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classic books

Summer challenge #5: Get classic

Do you do much reading? I do, but rarely do I read classic novels, instead I spend a lot of time reading Scandinavian detective novels (I’ve read almost everything by Hakan Nesser, Camilla Lackberg, Stieg Larsson, Arnaldur Indridasson, and on and on.)

But this summer, my book group has given me a chance to read something classic I have always wanted to read:  Their Eyes Were Watching God by Zora Neale Hurston.  It was published in 1937, and centers around a strong, black female character (Janie Crawford).  It was not well received when Hurston published it, but it has become a must-read in American literature. The dialogue is challenging to read, but Hurston’s descriptions and how she captures a very specific time and place are a delight.

Some book characters become iconic and often-quoted. Some lines, such as the first line of Charles Dickens’ Great Expectations (“It was the best of times, it was the worst of times….”) or Hamlet‘s “to be or not to be” become instantly recognizable.

For many of us, we last read classic novels in college or high school. We were all forced to wade through tough books such as Moby Dick (and in my case, I had to read it at least twice, once in high school and then in college). But now I am grateful to have read all about Ahab and his search for the great white whale, if only because I know that Starbucks coffee is named after the Pequod’s first officer Starbuck.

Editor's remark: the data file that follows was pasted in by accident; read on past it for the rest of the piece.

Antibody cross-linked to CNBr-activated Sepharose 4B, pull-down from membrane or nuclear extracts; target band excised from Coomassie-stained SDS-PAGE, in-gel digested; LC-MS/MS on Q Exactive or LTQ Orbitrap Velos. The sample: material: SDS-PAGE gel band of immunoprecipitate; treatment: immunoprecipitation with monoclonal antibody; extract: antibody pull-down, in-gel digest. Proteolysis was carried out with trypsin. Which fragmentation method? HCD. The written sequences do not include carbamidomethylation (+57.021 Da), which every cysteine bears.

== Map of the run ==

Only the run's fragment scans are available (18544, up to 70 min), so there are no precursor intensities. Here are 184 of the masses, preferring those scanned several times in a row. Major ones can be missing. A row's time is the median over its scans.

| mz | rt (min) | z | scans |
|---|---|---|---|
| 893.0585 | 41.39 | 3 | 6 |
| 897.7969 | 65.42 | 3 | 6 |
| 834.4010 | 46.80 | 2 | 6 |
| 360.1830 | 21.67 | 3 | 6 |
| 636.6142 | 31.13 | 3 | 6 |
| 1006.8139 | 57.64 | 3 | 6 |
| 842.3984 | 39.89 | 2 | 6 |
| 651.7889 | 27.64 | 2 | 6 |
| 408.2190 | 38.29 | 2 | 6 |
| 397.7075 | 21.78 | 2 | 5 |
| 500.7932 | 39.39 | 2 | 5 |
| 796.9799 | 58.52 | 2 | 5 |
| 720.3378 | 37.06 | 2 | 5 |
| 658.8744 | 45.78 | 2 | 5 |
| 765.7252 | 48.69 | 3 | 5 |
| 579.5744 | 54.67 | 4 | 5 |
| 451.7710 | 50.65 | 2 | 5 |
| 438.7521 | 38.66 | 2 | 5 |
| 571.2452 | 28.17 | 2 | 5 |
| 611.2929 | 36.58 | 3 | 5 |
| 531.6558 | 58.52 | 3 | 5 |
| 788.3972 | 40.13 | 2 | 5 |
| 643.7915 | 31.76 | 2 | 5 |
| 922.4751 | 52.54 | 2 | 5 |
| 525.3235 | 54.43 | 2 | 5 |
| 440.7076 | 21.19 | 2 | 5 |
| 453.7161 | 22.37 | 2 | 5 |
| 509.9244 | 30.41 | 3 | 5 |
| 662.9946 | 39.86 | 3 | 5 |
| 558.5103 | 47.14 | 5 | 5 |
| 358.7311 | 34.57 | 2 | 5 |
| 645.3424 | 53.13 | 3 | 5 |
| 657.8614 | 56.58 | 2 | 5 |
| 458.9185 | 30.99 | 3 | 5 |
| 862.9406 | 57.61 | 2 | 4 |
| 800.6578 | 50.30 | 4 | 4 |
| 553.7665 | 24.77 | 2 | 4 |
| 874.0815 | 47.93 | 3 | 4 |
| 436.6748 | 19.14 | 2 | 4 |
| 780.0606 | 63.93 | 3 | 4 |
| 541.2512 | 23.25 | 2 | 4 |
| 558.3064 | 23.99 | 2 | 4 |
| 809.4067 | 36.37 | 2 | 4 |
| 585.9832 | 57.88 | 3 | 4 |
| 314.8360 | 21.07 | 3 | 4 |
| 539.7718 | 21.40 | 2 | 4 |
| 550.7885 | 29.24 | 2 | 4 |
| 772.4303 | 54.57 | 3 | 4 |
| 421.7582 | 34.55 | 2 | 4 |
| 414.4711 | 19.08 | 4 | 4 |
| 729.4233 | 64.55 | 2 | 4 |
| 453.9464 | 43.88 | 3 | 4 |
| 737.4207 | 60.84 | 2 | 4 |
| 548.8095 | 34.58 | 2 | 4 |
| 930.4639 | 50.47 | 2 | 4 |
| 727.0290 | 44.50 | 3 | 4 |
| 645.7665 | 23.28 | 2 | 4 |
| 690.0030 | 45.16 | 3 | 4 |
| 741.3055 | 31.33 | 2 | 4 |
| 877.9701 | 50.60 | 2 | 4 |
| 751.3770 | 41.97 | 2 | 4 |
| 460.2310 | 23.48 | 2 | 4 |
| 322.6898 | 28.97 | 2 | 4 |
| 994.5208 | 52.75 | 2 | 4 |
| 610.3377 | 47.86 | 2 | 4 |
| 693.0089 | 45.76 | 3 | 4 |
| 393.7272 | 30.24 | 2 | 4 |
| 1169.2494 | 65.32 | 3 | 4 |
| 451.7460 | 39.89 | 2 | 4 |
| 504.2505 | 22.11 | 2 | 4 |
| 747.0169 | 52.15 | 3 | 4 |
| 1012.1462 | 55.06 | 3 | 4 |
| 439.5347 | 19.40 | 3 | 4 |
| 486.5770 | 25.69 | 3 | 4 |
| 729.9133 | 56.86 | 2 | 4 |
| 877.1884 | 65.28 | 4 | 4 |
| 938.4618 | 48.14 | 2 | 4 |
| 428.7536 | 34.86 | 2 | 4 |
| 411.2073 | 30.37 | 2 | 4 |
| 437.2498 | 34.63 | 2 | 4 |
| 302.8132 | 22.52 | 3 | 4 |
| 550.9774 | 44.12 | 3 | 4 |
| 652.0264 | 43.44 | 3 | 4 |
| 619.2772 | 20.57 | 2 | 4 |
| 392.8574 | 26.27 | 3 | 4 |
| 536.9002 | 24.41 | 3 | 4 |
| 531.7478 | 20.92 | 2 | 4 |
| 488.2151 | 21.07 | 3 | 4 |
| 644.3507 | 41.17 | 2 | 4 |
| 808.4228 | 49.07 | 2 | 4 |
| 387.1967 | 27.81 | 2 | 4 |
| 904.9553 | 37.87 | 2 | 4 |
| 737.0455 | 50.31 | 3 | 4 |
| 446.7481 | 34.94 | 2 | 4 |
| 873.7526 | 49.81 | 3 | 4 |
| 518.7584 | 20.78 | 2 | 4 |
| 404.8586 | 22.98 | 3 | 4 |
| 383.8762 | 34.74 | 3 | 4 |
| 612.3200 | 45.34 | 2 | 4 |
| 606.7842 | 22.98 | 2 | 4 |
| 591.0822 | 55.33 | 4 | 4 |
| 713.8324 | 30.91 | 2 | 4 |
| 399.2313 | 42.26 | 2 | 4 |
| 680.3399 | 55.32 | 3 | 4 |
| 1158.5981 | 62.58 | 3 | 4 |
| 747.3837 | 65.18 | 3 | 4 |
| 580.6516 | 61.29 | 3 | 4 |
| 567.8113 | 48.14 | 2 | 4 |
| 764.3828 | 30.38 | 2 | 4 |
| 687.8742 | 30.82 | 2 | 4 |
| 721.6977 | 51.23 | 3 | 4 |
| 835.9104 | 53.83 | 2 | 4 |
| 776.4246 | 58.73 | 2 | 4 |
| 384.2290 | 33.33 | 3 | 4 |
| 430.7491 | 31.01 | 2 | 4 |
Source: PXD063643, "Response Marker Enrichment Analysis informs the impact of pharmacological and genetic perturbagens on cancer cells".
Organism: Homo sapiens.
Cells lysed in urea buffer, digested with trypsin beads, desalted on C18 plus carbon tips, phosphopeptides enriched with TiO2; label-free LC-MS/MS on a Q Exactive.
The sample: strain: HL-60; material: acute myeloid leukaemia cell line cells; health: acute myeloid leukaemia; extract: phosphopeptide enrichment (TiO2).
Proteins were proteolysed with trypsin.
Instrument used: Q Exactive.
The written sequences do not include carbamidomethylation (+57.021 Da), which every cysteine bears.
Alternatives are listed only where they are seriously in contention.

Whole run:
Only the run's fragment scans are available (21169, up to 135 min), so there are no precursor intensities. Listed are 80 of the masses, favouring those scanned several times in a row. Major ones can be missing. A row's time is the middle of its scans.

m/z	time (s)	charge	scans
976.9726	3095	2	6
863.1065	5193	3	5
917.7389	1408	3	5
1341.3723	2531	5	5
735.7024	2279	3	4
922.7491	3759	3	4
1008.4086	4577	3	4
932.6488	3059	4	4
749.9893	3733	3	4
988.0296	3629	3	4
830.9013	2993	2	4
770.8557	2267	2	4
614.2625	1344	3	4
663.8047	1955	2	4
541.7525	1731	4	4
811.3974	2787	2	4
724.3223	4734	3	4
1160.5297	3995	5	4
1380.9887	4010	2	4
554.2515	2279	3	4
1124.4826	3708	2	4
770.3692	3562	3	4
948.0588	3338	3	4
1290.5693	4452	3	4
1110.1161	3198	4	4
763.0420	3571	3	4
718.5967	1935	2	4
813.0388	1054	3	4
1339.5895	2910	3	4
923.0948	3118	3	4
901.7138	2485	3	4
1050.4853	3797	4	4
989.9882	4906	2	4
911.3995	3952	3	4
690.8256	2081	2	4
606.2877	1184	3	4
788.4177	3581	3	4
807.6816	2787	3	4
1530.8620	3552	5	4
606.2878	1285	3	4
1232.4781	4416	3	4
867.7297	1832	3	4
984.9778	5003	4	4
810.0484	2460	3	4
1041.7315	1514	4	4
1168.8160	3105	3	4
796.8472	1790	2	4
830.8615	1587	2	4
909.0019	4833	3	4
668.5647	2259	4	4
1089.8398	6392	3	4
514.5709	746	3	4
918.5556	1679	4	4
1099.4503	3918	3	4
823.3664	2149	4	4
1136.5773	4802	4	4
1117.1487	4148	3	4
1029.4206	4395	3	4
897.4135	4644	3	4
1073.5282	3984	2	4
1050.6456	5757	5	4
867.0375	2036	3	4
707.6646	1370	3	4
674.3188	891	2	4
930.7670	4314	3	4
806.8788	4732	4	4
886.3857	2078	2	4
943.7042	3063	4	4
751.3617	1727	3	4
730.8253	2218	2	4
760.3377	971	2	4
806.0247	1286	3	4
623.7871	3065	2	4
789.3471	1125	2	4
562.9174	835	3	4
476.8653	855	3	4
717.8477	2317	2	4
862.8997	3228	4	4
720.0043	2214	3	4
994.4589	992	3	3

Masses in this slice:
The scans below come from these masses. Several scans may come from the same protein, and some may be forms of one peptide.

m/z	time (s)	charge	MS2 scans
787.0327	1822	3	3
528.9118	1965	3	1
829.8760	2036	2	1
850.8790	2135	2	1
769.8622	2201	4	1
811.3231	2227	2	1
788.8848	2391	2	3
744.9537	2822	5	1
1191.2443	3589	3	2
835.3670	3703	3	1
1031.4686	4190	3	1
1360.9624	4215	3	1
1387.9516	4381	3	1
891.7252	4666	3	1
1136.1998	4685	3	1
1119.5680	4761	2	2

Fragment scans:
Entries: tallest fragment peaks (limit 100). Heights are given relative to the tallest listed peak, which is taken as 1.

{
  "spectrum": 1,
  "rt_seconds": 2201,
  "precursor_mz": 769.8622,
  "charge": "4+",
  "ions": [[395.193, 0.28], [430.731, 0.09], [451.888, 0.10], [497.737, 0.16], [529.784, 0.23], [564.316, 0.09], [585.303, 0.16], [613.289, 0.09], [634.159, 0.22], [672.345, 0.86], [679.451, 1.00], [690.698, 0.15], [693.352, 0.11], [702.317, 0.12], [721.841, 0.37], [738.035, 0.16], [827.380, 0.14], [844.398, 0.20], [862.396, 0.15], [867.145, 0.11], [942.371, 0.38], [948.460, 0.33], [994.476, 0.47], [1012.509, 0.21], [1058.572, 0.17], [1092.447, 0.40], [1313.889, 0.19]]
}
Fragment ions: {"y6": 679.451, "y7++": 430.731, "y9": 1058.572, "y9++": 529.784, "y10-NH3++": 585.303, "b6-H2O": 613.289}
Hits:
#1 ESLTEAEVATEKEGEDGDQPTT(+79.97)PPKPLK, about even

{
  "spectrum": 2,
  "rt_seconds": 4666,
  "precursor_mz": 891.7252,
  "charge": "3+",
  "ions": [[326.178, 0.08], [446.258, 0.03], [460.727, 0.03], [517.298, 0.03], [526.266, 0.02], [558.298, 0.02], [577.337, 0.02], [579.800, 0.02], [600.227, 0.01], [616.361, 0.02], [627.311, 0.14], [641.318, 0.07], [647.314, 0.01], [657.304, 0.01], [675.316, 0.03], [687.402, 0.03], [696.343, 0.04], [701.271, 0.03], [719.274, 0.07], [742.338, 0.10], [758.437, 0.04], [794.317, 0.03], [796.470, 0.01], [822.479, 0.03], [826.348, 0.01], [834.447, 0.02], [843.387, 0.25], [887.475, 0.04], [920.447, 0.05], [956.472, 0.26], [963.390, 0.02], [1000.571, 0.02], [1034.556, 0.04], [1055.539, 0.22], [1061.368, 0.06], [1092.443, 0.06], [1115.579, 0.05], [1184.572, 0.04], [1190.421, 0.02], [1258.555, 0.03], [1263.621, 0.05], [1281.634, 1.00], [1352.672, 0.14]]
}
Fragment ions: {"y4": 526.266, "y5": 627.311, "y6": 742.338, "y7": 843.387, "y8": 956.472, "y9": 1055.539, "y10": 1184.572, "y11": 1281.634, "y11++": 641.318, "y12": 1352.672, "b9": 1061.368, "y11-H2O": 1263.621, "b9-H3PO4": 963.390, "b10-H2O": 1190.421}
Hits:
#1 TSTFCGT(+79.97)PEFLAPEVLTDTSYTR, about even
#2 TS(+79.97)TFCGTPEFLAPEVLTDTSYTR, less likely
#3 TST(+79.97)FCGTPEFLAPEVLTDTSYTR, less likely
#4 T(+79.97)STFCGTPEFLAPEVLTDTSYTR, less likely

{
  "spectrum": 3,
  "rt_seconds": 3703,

Without reading the great works, we miss a lot of references. We miss a lot of cultural knowledge. Reading classics exposes us to truly great writing, which stands up to time, in some cases, centuries (we are still reading Shakespeare after nearly 500 years).

Why not take the dog days of summer to read a classic that you have always wanted to read? That’s my summer challenge to you!

If you need some ideas, here are a couple lists to help you choose:

The Modern Library’s list of 100 Best Novels

The top classic books everybody should read from Indiana University

Must Reads in Literature

Many thanks to Jay Morris, of Jay Morris Communications, LLC, who gave me the idea to offer a reading challenge.

Let me know what you read and what you thought. Happy reading!

About Deborah Brody

Deborah Brody writes and edits anything related to marketing communications. Most blog posts are written under the influence of caffeine.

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